If you have been on vacation and stayed in a room with bed bugs, chances are you could bring home an unwanted souvenir! Bed bugs will stow away in luggage, clothing and even furniture purchased at second-hand stores. Gives the term "flea market" a whole new meaning, doesn't it?

Even the cleanest homes, apartments and hotel rooms may be infested with bed bugs. They get in through cracks in the walls and even scurry through electrical outlets! A bed bug infestation has to be eradicated right away, or the pests will continue reproducing and set up a nice little home for themselves right inside your place!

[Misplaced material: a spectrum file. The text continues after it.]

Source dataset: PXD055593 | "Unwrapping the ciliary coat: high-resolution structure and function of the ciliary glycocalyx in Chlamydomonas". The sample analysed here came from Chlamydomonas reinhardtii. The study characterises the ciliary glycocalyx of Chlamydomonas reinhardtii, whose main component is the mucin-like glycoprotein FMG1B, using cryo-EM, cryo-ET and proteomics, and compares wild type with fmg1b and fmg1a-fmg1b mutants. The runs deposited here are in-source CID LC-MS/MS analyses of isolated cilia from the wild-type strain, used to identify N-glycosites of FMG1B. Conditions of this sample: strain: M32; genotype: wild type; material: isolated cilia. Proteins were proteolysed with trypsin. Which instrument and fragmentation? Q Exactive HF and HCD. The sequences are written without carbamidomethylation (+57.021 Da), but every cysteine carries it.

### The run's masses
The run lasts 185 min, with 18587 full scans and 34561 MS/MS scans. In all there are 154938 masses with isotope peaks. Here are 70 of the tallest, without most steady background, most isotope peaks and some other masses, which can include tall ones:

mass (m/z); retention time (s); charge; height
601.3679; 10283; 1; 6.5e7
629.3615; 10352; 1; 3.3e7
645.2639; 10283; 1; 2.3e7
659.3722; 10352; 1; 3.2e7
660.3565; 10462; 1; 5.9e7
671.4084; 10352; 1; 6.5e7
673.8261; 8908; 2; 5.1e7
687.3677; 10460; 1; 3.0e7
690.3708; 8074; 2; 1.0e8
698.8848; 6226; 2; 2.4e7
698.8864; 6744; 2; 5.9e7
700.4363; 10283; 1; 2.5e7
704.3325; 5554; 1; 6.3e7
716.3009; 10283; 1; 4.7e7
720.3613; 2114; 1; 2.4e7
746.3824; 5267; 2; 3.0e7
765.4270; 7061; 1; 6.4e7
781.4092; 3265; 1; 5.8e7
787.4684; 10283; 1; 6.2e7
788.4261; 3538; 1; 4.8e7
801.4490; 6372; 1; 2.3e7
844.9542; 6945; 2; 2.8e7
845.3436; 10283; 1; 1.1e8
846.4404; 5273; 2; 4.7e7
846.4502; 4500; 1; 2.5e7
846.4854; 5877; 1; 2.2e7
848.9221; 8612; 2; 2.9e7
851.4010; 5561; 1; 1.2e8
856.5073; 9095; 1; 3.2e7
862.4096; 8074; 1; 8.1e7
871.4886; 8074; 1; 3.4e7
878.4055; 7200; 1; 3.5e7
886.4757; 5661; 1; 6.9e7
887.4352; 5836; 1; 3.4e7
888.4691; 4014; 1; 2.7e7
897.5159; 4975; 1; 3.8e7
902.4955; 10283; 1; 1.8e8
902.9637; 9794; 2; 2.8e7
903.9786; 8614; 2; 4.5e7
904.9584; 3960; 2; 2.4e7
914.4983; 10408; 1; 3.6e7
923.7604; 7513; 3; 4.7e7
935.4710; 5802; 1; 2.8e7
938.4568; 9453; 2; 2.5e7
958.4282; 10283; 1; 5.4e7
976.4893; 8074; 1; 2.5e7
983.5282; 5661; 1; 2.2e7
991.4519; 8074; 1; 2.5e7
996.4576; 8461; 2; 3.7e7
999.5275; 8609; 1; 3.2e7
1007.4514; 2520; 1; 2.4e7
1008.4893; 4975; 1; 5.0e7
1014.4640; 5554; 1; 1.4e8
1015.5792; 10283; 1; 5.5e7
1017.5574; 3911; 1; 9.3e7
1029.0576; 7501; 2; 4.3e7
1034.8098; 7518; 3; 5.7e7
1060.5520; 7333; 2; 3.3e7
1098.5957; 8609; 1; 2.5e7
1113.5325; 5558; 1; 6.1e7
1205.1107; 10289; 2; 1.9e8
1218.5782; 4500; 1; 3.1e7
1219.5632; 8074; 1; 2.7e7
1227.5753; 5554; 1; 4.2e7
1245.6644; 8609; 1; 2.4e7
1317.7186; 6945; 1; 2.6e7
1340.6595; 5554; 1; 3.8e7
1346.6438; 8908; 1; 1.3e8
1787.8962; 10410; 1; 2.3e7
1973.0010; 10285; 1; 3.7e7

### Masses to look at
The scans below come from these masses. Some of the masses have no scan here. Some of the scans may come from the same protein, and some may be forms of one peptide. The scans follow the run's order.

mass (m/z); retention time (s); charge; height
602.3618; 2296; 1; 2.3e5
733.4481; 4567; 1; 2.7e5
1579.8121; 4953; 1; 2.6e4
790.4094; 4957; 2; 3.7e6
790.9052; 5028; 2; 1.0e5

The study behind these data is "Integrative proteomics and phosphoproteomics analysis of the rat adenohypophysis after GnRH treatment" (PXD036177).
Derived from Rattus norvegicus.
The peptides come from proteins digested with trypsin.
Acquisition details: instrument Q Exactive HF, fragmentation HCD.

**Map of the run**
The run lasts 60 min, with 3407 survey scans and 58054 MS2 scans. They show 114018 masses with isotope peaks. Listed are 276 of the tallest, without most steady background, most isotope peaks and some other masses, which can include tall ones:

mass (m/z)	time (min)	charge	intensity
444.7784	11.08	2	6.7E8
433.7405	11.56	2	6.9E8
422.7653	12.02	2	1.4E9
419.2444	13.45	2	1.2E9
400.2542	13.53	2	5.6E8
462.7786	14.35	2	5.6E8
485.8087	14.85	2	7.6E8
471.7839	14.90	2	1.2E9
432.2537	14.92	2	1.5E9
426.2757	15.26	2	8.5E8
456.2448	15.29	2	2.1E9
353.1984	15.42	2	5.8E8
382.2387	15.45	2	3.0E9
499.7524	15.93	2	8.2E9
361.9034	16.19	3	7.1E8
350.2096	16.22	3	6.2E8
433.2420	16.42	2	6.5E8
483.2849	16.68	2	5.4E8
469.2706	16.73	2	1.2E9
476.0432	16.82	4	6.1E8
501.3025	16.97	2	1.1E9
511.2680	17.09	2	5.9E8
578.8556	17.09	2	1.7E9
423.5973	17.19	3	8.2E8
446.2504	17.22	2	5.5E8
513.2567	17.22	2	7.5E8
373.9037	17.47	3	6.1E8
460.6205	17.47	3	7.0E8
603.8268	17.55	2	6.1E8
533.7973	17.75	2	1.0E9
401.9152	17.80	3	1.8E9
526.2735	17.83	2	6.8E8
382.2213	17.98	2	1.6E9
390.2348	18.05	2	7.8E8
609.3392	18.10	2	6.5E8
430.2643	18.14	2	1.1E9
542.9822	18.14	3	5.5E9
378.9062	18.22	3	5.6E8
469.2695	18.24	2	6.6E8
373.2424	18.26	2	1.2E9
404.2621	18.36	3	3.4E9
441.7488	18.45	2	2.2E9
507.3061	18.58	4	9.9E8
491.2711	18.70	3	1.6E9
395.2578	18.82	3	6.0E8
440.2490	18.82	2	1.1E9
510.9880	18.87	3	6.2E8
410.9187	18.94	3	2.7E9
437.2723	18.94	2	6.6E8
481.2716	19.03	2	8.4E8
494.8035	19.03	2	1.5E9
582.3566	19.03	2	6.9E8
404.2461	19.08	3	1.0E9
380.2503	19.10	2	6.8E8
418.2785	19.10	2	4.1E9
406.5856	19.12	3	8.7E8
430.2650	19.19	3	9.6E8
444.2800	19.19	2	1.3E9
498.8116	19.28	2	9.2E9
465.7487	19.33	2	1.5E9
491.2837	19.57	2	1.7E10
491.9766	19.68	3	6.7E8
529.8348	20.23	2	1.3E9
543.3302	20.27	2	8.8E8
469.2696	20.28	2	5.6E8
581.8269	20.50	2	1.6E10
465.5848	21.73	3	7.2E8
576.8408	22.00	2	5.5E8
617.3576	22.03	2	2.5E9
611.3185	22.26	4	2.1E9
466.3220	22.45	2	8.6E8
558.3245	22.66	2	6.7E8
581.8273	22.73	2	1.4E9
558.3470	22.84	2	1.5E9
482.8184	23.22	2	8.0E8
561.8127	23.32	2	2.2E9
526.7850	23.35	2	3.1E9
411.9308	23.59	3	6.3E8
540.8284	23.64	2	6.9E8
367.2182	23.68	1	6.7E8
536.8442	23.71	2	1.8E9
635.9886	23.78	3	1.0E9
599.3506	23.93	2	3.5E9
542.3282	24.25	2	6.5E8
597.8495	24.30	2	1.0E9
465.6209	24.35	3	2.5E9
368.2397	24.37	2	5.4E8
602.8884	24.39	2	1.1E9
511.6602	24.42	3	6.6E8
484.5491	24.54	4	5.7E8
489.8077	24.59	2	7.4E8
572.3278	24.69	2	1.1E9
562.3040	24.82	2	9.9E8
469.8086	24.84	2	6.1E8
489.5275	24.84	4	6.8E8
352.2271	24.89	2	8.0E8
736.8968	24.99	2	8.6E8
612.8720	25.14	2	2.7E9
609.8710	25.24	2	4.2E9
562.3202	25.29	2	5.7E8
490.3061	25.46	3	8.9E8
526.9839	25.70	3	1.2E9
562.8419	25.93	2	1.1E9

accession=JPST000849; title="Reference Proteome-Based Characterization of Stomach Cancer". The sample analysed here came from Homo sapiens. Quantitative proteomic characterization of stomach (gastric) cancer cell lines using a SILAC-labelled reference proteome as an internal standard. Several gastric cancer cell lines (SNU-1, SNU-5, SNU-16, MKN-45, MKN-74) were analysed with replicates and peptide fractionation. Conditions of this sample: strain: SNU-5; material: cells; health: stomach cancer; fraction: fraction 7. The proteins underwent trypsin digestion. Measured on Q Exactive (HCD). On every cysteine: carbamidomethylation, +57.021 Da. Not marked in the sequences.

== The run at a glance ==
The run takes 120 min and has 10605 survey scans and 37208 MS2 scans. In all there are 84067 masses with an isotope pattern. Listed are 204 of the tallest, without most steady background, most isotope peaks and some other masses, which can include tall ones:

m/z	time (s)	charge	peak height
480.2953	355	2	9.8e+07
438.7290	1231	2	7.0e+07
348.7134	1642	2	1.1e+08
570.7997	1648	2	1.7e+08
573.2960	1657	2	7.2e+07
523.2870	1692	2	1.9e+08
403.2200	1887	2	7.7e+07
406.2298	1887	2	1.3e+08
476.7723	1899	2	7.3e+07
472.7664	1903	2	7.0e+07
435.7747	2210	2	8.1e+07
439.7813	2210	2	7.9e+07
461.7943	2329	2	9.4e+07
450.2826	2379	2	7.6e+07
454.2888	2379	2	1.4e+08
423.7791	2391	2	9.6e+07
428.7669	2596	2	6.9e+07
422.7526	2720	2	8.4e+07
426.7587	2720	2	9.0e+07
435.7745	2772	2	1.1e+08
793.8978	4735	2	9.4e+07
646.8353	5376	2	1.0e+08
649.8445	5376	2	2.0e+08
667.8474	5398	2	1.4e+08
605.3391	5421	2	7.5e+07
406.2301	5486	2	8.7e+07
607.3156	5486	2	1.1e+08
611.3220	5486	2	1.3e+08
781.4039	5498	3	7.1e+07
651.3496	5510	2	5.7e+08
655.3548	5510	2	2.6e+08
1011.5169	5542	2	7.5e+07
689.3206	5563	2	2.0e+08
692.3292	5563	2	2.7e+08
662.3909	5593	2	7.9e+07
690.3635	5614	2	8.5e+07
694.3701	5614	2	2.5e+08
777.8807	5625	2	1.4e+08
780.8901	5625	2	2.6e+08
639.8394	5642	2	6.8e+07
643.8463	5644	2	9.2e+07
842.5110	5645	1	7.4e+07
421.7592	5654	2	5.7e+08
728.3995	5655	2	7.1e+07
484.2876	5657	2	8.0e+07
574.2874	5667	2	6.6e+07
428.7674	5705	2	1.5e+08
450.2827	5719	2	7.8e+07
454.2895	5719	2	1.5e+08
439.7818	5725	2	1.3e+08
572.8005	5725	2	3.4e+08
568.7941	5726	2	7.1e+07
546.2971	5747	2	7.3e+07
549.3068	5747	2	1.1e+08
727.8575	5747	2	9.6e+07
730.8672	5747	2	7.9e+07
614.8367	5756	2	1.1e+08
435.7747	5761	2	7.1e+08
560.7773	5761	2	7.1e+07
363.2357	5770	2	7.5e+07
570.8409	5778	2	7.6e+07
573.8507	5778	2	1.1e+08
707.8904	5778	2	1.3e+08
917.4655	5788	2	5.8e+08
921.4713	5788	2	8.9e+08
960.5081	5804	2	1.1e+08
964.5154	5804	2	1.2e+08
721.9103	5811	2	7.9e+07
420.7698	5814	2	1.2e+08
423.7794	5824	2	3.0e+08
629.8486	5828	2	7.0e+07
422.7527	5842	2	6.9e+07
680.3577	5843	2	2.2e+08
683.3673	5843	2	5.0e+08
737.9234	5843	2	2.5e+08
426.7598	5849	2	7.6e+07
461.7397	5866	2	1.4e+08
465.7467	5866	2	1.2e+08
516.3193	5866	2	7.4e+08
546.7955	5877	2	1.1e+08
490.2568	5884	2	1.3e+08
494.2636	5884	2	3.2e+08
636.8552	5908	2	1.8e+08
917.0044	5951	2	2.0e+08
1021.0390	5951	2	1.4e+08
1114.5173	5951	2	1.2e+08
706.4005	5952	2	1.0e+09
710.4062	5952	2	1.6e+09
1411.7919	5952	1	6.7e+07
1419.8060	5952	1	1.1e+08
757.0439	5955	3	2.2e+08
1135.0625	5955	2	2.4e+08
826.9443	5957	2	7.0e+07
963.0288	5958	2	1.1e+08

Bed Bug Infestation

Lines of bed bug bites down my leg

Lines of bed bug bites down my leg

What Are the Signs of Bed Bugs?

Most hotel managers will tell you that they know there is a bed bug problem once a guest complains of getting bitten! However, do not expect all travel properties to be accommodating of your complaints. The very idea of bed bugs is not one that future guests want to hear about. So, oftentimes, guests will be told that their bites are sand flies or mosquitoes, instead of bed bugs.

That's exactly what happened to me.

If you are wondering if you have bed bugs in your room, you can investigate. Signs of bed bugs include tiny spots of blood or dark brown/reddish bed bug droppings on the linens. You can also spot bed bug eggs (resembling tiny poppy seeds) along mattress seams. Although bed bugs themselves hide during the day, you might find them hiding under mattresses, behind loose wallpaper, in laundry baskets or in drawers near beds.

Professional pest control companies, like Orkin, can determine whether you have bed bugs. In fact, some dogs can be trained to sniff out the pests too!